Generally speaking there tends to be two types of sewage treatment plants; spherical and shallow dig/low profile. The latter of these two types are longer than they are deep, meaning that they require a shallower hole dug for installation. This can offer a saving of both time and money and also enable properties in higher water table areas to still install a sewage treatment plant, however, it is worth remembering that they will take up more horizontal space under the ground which could be an issue for minimum distance restrictions. Make sure you take this into account during the planning stages of your system.

The Clearwater Delta range of sewage treatment plants are one such low profile option, requiring shallower excavation that is suitable for varying invert levels. They are also fully CE-marked, compliant with BS EN 12566 Part 3 and are one of the more budget friendly models available. They don’t produce as high quality effluent as the Klargester BioDisc, nor are they as energy efficient, but if ease of install is your prime concern in choosing your sewage treatment plant the Clearwater Delta range is a good choice.

Other factors that can have an effect on the scale and cost of the installation include:

  • Tank material — sewage treatment plants can be made out of a number of different materials, all with their own plus and minus points.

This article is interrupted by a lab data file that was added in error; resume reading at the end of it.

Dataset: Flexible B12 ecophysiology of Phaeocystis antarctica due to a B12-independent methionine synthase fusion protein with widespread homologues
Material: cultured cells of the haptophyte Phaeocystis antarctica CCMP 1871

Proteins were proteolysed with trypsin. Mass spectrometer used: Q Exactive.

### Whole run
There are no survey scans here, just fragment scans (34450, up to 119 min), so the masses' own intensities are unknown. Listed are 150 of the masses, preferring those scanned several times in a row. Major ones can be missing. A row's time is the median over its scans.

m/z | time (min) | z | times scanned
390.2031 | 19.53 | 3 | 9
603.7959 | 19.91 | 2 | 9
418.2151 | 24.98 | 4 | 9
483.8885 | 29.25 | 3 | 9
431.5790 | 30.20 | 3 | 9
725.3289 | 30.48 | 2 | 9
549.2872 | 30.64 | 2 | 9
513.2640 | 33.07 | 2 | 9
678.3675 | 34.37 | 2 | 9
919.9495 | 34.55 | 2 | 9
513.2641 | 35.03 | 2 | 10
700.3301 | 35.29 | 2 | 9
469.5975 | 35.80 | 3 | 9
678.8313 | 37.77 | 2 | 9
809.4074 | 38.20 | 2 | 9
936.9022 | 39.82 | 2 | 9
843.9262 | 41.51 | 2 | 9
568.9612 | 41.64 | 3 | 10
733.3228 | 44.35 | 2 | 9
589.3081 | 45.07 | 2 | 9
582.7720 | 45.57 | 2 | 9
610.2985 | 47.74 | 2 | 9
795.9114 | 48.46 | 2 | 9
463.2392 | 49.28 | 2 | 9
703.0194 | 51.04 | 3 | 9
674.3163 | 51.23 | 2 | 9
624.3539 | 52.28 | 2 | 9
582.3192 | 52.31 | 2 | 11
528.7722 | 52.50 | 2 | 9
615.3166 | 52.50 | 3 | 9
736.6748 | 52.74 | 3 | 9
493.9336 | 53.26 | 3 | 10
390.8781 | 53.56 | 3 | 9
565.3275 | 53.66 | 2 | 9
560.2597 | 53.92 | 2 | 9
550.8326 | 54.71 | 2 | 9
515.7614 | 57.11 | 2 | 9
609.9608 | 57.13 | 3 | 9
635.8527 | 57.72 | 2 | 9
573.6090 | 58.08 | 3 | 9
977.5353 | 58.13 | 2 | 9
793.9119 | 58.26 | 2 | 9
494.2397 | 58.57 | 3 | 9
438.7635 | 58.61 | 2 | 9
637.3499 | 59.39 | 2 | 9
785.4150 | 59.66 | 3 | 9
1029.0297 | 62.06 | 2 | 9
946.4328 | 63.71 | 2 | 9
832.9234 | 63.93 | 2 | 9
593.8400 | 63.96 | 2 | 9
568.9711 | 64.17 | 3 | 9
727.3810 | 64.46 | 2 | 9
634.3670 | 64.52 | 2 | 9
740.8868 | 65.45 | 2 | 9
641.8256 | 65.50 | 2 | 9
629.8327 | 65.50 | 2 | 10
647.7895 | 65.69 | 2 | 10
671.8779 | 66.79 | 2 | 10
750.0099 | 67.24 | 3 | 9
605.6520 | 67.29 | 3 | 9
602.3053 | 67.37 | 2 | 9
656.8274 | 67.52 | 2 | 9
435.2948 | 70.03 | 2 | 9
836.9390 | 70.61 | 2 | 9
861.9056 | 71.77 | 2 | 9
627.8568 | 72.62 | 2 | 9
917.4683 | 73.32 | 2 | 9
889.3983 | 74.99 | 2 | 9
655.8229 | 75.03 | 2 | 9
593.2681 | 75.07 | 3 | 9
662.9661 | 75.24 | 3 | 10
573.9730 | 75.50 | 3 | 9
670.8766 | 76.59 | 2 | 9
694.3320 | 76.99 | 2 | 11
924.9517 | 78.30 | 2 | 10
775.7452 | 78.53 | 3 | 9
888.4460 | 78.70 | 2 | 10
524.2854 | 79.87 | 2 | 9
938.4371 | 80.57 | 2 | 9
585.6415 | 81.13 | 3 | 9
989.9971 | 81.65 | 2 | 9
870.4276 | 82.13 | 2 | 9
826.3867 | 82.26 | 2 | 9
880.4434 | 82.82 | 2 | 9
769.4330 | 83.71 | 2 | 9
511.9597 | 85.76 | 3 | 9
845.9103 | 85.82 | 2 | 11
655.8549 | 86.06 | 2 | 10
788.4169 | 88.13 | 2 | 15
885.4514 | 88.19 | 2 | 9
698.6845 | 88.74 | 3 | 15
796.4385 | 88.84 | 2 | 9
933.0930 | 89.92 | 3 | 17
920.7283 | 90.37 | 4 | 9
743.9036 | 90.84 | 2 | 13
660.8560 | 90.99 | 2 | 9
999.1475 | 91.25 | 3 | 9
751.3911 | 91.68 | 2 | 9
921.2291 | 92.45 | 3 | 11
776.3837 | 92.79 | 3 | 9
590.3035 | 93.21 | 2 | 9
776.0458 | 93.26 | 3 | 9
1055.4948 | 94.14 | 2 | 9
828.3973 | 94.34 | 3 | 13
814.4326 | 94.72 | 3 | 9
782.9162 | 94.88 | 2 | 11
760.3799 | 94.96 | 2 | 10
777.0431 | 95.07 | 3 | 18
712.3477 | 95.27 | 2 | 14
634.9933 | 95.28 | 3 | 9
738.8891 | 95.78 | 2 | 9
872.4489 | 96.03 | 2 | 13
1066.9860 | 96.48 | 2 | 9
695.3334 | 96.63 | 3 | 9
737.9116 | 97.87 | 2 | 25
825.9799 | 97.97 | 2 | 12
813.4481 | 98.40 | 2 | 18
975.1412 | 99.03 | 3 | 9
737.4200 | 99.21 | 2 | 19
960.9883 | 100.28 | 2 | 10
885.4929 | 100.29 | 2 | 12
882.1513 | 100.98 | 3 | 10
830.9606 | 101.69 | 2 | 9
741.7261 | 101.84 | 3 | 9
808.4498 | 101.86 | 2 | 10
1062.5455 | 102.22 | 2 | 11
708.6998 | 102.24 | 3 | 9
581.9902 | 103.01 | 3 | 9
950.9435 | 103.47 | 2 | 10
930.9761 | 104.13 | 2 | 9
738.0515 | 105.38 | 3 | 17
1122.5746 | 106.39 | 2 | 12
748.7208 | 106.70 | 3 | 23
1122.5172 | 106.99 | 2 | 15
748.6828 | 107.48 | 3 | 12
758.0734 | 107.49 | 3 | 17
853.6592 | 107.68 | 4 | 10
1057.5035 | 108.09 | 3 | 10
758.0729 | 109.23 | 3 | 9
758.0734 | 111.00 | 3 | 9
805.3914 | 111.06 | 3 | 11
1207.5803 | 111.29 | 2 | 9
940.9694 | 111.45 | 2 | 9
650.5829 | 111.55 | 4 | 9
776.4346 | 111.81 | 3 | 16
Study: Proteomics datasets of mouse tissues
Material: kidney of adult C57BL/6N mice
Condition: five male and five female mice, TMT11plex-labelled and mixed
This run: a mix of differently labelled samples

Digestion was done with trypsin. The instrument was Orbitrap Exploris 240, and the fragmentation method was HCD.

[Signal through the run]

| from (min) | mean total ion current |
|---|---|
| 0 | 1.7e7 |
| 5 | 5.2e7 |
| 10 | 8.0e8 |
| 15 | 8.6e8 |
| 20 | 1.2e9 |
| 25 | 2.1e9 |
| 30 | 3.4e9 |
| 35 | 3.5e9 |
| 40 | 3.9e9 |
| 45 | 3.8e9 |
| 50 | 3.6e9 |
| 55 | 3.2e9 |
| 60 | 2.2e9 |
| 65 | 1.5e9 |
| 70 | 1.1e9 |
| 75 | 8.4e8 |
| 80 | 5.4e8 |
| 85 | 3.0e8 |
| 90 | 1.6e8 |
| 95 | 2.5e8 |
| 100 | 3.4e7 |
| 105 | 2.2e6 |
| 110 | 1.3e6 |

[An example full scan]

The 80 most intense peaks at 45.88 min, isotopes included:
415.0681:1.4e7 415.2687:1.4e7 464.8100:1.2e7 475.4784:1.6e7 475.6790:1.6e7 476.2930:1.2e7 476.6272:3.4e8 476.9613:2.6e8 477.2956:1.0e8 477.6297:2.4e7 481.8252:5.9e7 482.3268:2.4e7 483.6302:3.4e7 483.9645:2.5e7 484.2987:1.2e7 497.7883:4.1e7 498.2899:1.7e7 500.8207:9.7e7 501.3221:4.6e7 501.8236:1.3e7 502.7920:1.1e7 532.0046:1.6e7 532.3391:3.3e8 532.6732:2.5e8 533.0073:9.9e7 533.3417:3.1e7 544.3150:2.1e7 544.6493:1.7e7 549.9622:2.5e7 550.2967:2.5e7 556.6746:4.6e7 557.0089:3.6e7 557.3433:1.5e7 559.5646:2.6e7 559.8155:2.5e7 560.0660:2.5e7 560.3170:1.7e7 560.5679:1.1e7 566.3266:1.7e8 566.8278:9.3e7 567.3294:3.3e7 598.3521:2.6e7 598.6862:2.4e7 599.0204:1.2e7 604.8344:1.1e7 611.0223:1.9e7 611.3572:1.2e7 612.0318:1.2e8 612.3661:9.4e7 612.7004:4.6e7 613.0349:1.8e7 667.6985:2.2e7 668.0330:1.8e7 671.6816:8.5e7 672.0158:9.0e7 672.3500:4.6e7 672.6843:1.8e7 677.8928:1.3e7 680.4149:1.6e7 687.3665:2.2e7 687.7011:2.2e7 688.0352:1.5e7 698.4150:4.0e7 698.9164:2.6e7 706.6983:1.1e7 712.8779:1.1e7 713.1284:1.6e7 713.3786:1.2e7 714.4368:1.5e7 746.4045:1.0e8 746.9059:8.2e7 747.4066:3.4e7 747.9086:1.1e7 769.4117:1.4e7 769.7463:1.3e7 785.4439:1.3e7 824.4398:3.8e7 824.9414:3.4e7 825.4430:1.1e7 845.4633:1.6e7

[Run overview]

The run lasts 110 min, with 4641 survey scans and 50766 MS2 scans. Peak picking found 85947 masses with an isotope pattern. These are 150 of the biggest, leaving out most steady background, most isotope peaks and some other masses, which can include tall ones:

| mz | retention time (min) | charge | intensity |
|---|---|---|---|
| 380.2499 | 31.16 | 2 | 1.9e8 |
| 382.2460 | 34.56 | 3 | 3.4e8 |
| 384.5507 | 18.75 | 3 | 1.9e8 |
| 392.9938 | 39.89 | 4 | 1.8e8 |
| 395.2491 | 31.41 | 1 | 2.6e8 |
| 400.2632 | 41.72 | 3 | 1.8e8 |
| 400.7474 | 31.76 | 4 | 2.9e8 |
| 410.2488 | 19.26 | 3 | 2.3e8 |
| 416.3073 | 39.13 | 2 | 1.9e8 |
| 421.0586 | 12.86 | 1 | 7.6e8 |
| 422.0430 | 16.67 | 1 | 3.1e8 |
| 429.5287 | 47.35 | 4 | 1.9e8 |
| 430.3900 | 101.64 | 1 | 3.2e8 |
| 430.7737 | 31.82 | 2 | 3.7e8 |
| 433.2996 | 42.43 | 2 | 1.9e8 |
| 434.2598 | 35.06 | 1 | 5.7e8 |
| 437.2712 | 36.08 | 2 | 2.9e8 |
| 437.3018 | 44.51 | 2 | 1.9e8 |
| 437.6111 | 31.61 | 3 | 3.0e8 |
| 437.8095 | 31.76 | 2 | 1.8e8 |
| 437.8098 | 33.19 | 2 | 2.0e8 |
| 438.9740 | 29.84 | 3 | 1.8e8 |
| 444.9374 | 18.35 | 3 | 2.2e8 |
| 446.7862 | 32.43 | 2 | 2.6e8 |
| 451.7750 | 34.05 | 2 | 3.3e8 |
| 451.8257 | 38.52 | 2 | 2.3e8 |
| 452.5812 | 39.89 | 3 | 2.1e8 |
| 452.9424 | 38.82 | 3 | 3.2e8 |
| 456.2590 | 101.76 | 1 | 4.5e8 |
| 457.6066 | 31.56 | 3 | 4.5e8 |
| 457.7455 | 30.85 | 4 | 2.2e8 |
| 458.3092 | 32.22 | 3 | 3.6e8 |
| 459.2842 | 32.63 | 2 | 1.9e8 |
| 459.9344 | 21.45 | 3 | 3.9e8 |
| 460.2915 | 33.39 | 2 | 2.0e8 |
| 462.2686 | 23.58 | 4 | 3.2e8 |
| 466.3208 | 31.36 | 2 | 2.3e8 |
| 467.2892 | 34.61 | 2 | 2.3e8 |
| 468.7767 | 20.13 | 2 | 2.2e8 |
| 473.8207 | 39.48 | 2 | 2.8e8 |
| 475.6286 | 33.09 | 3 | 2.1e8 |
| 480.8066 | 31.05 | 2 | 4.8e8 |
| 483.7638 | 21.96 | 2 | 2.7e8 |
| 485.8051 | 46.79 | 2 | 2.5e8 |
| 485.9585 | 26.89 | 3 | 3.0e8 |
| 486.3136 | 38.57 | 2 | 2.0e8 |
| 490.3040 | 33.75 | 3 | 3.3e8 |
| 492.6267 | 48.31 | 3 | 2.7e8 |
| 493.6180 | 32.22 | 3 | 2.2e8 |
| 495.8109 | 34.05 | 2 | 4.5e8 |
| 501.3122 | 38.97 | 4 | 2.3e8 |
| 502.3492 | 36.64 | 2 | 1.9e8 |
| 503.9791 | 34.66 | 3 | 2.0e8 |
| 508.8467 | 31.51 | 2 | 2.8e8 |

• GRP — a fairly common choice, but care should be taken during transportation and installation as these tanks are easily damaged.
    • HDPE — incredibly strong, but can bend slightly over time without reinforcement.
    • PP — a low cost material that is equally as strong, but a minimum thickness of 8mm should be ensured.
    • Concrete — an excellent material for strength but has become less common now due to much higher install costs and maintenance difficulties.
  • Excavation size — having the required space is important. The larger the tank, the larger the excavation and the greater the cost.
  • Excavation depth — a deep dig tank can significantly increase the cost of installation but will generally take up less horizontal space under the property. A shallow dig tank can reduce the cost and be more suitable in higher water table areas, but will also take up more horizontal space - which could be an issue for minimum distance restrictions.
  • Siting the tank — will the selected tank fit within your planned area of install while remaining compliant with current legislation?
  • Pipe invert levels — this is important to know if you are retrofitting a new tank and plan to use existing inlet and outlet pipework. Depending on your site conditions and restrictions this could narrow down your choice of sewage treatment plant.